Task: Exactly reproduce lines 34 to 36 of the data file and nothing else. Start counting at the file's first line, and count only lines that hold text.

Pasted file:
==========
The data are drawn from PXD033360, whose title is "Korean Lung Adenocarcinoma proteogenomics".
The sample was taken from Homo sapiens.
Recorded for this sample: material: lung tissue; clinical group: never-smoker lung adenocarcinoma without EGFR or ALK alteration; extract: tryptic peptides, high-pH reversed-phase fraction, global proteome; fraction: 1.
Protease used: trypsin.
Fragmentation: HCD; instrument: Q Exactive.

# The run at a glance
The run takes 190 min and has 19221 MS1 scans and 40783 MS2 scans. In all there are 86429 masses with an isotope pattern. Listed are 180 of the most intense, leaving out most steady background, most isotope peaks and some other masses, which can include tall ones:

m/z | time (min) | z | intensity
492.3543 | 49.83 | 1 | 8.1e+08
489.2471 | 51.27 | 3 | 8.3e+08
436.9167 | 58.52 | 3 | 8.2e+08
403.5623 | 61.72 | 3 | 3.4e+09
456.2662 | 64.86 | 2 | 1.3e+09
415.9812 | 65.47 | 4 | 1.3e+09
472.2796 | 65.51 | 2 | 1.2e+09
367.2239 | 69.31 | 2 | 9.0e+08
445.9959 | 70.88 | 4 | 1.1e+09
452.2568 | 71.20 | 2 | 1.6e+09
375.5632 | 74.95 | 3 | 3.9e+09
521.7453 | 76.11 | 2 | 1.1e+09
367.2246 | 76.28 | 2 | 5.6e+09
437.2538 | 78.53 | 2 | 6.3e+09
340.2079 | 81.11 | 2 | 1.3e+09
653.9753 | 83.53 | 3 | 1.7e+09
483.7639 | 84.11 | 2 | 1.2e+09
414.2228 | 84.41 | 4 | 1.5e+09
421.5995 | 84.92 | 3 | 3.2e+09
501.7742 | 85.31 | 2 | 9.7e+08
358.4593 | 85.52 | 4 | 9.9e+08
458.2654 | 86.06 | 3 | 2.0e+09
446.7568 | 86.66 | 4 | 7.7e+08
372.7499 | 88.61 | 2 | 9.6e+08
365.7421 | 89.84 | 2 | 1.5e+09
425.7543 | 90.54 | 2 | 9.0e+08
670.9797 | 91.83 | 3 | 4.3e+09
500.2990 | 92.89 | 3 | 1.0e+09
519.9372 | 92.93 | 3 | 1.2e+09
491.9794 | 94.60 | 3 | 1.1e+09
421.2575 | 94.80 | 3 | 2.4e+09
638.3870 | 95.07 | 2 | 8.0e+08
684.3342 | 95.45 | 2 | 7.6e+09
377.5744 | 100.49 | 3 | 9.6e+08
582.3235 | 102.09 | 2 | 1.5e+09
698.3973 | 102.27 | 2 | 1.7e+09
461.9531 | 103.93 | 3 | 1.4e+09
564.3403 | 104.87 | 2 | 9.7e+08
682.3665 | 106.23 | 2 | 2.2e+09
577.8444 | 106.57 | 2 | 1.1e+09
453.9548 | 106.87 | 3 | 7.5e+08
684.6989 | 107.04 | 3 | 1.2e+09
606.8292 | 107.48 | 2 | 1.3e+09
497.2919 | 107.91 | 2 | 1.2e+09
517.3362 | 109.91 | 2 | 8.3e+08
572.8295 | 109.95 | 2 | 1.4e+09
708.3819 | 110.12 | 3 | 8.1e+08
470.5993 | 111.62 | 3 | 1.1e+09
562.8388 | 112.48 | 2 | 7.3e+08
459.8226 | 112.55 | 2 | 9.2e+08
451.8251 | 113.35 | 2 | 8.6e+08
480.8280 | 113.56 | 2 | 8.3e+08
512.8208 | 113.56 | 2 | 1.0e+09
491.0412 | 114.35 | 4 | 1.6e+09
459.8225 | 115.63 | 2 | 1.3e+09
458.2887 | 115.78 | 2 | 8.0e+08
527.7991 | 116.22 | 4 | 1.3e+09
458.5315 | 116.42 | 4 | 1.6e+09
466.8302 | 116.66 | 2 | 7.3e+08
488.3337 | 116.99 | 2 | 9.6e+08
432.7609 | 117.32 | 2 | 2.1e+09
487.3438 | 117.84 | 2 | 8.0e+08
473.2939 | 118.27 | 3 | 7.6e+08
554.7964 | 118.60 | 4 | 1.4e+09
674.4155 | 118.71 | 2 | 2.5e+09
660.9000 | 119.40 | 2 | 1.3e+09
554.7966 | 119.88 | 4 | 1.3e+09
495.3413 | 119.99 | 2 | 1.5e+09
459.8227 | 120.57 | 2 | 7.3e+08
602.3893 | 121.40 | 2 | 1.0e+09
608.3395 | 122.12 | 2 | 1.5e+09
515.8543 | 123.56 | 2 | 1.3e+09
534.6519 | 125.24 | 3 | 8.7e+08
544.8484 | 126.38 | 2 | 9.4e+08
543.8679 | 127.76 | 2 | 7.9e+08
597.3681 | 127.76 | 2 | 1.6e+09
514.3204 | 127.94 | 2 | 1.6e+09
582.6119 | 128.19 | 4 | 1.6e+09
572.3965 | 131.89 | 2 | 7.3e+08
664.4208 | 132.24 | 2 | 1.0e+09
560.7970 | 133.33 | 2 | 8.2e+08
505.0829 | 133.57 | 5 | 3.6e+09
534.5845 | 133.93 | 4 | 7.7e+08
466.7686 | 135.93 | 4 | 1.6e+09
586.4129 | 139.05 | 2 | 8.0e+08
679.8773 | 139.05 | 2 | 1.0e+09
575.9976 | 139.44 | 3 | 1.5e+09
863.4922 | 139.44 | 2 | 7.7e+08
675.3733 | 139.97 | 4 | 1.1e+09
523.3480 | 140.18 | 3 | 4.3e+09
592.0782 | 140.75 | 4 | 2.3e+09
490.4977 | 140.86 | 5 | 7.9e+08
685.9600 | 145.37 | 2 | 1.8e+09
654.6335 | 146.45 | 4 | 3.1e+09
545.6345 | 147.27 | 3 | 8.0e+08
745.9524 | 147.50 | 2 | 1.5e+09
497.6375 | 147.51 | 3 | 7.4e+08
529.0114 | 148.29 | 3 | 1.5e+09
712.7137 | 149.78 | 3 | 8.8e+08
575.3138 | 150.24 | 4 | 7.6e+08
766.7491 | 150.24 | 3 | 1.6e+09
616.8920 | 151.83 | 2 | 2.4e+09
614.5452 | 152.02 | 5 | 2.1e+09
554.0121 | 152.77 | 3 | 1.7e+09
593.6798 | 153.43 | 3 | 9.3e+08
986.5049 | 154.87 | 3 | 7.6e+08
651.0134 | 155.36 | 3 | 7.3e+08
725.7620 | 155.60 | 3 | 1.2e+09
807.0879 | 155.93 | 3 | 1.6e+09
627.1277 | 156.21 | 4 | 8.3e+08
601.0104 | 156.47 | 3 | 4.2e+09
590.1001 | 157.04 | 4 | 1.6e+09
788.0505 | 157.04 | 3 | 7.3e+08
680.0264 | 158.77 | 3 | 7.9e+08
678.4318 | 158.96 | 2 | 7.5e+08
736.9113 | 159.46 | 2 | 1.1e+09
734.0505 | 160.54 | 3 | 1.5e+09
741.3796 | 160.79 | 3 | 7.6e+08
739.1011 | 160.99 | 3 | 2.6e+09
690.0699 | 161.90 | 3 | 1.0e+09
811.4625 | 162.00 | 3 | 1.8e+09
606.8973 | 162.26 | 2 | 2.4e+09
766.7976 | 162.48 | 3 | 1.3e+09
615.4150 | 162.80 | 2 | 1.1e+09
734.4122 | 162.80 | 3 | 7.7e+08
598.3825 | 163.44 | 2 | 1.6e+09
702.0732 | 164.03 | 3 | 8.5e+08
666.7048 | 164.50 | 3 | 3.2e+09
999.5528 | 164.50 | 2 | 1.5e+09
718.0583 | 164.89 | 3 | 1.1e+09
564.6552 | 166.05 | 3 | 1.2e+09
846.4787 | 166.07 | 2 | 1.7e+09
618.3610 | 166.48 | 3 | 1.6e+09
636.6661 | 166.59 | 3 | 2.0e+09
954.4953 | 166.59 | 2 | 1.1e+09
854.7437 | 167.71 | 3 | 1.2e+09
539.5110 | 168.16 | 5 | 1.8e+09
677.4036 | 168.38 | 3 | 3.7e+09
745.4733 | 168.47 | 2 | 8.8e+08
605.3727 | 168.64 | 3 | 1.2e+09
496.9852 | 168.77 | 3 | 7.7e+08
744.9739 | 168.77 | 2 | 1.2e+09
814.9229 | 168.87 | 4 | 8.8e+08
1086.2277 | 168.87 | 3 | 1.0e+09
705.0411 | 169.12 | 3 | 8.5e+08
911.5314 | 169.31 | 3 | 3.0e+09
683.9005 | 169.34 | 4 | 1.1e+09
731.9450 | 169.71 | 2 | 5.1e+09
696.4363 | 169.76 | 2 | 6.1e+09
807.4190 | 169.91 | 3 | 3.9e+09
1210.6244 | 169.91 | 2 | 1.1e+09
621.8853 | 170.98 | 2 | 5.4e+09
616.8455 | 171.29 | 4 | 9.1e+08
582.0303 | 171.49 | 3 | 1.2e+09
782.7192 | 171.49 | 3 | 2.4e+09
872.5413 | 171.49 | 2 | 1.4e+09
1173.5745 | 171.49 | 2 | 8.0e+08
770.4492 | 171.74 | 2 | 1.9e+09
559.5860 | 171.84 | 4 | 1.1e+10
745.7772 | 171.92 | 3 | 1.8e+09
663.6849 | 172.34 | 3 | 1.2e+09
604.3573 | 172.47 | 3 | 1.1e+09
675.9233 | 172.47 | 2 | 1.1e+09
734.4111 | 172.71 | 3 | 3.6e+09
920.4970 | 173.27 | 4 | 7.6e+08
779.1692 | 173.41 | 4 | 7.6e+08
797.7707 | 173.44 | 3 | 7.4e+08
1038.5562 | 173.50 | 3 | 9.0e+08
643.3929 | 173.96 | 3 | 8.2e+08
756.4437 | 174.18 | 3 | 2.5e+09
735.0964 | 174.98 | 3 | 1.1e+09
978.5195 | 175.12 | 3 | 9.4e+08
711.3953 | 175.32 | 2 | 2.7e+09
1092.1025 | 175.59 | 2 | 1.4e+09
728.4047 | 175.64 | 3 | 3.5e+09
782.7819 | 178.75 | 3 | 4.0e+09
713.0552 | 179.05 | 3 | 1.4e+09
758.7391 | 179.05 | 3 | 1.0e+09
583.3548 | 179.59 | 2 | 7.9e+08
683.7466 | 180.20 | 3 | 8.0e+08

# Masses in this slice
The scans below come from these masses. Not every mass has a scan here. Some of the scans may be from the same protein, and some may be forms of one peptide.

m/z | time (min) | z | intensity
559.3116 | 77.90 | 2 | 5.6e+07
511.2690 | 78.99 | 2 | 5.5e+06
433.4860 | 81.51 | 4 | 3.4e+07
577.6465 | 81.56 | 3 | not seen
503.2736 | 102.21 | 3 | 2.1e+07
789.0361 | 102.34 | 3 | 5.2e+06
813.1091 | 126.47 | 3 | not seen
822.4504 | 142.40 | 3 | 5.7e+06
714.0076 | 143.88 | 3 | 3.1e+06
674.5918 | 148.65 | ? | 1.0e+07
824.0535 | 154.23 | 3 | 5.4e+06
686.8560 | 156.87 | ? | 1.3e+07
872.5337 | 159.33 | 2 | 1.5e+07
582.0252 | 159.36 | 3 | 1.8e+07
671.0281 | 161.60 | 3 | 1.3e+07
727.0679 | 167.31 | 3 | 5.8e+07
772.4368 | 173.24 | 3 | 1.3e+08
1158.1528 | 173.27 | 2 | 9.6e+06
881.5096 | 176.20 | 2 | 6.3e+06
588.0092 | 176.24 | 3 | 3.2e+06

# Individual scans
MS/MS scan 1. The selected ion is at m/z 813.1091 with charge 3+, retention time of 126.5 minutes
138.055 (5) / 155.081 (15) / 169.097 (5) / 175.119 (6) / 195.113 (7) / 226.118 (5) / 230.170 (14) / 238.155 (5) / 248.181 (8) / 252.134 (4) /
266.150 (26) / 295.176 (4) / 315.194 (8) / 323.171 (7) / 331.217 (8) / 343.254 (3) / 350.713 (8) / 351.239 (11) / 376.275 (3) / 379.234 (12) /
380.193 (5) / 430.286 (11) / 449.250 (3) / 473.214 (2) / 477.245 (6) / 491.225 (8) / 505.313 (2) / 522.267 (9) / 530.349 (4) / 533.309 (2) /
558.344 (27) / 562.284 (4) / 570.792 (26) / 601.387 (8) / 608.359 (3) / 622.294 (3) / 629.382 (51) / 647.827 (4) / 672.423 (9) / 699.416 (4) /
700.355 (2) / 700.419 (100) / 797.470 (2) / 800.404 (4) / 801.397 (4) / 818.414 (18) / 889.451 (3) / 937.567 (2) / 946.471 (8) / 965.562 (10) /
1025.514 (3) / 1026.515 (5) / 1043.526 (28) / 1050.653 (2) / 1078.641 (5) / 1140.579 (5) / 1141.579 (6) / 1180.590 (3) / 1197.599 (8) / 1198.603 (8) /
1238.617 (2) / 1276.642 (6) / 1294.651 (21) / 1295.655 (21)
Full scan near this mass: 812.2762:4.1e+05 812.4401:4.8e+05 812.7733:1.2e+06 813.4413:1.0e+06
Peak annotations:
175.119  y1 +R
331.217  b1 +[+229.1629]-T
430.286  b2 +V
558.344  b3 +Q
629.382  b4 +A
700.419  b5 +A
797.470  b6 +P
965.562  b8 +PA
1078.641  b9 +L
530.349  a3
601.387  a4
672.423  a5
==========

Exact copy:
425.7543 | 90.54 | 2 | 9.0e+08
670.9797 | 91.83 | 3 | 4.3e+09
500.2990 | 92.89 | 3 | 1.0e+09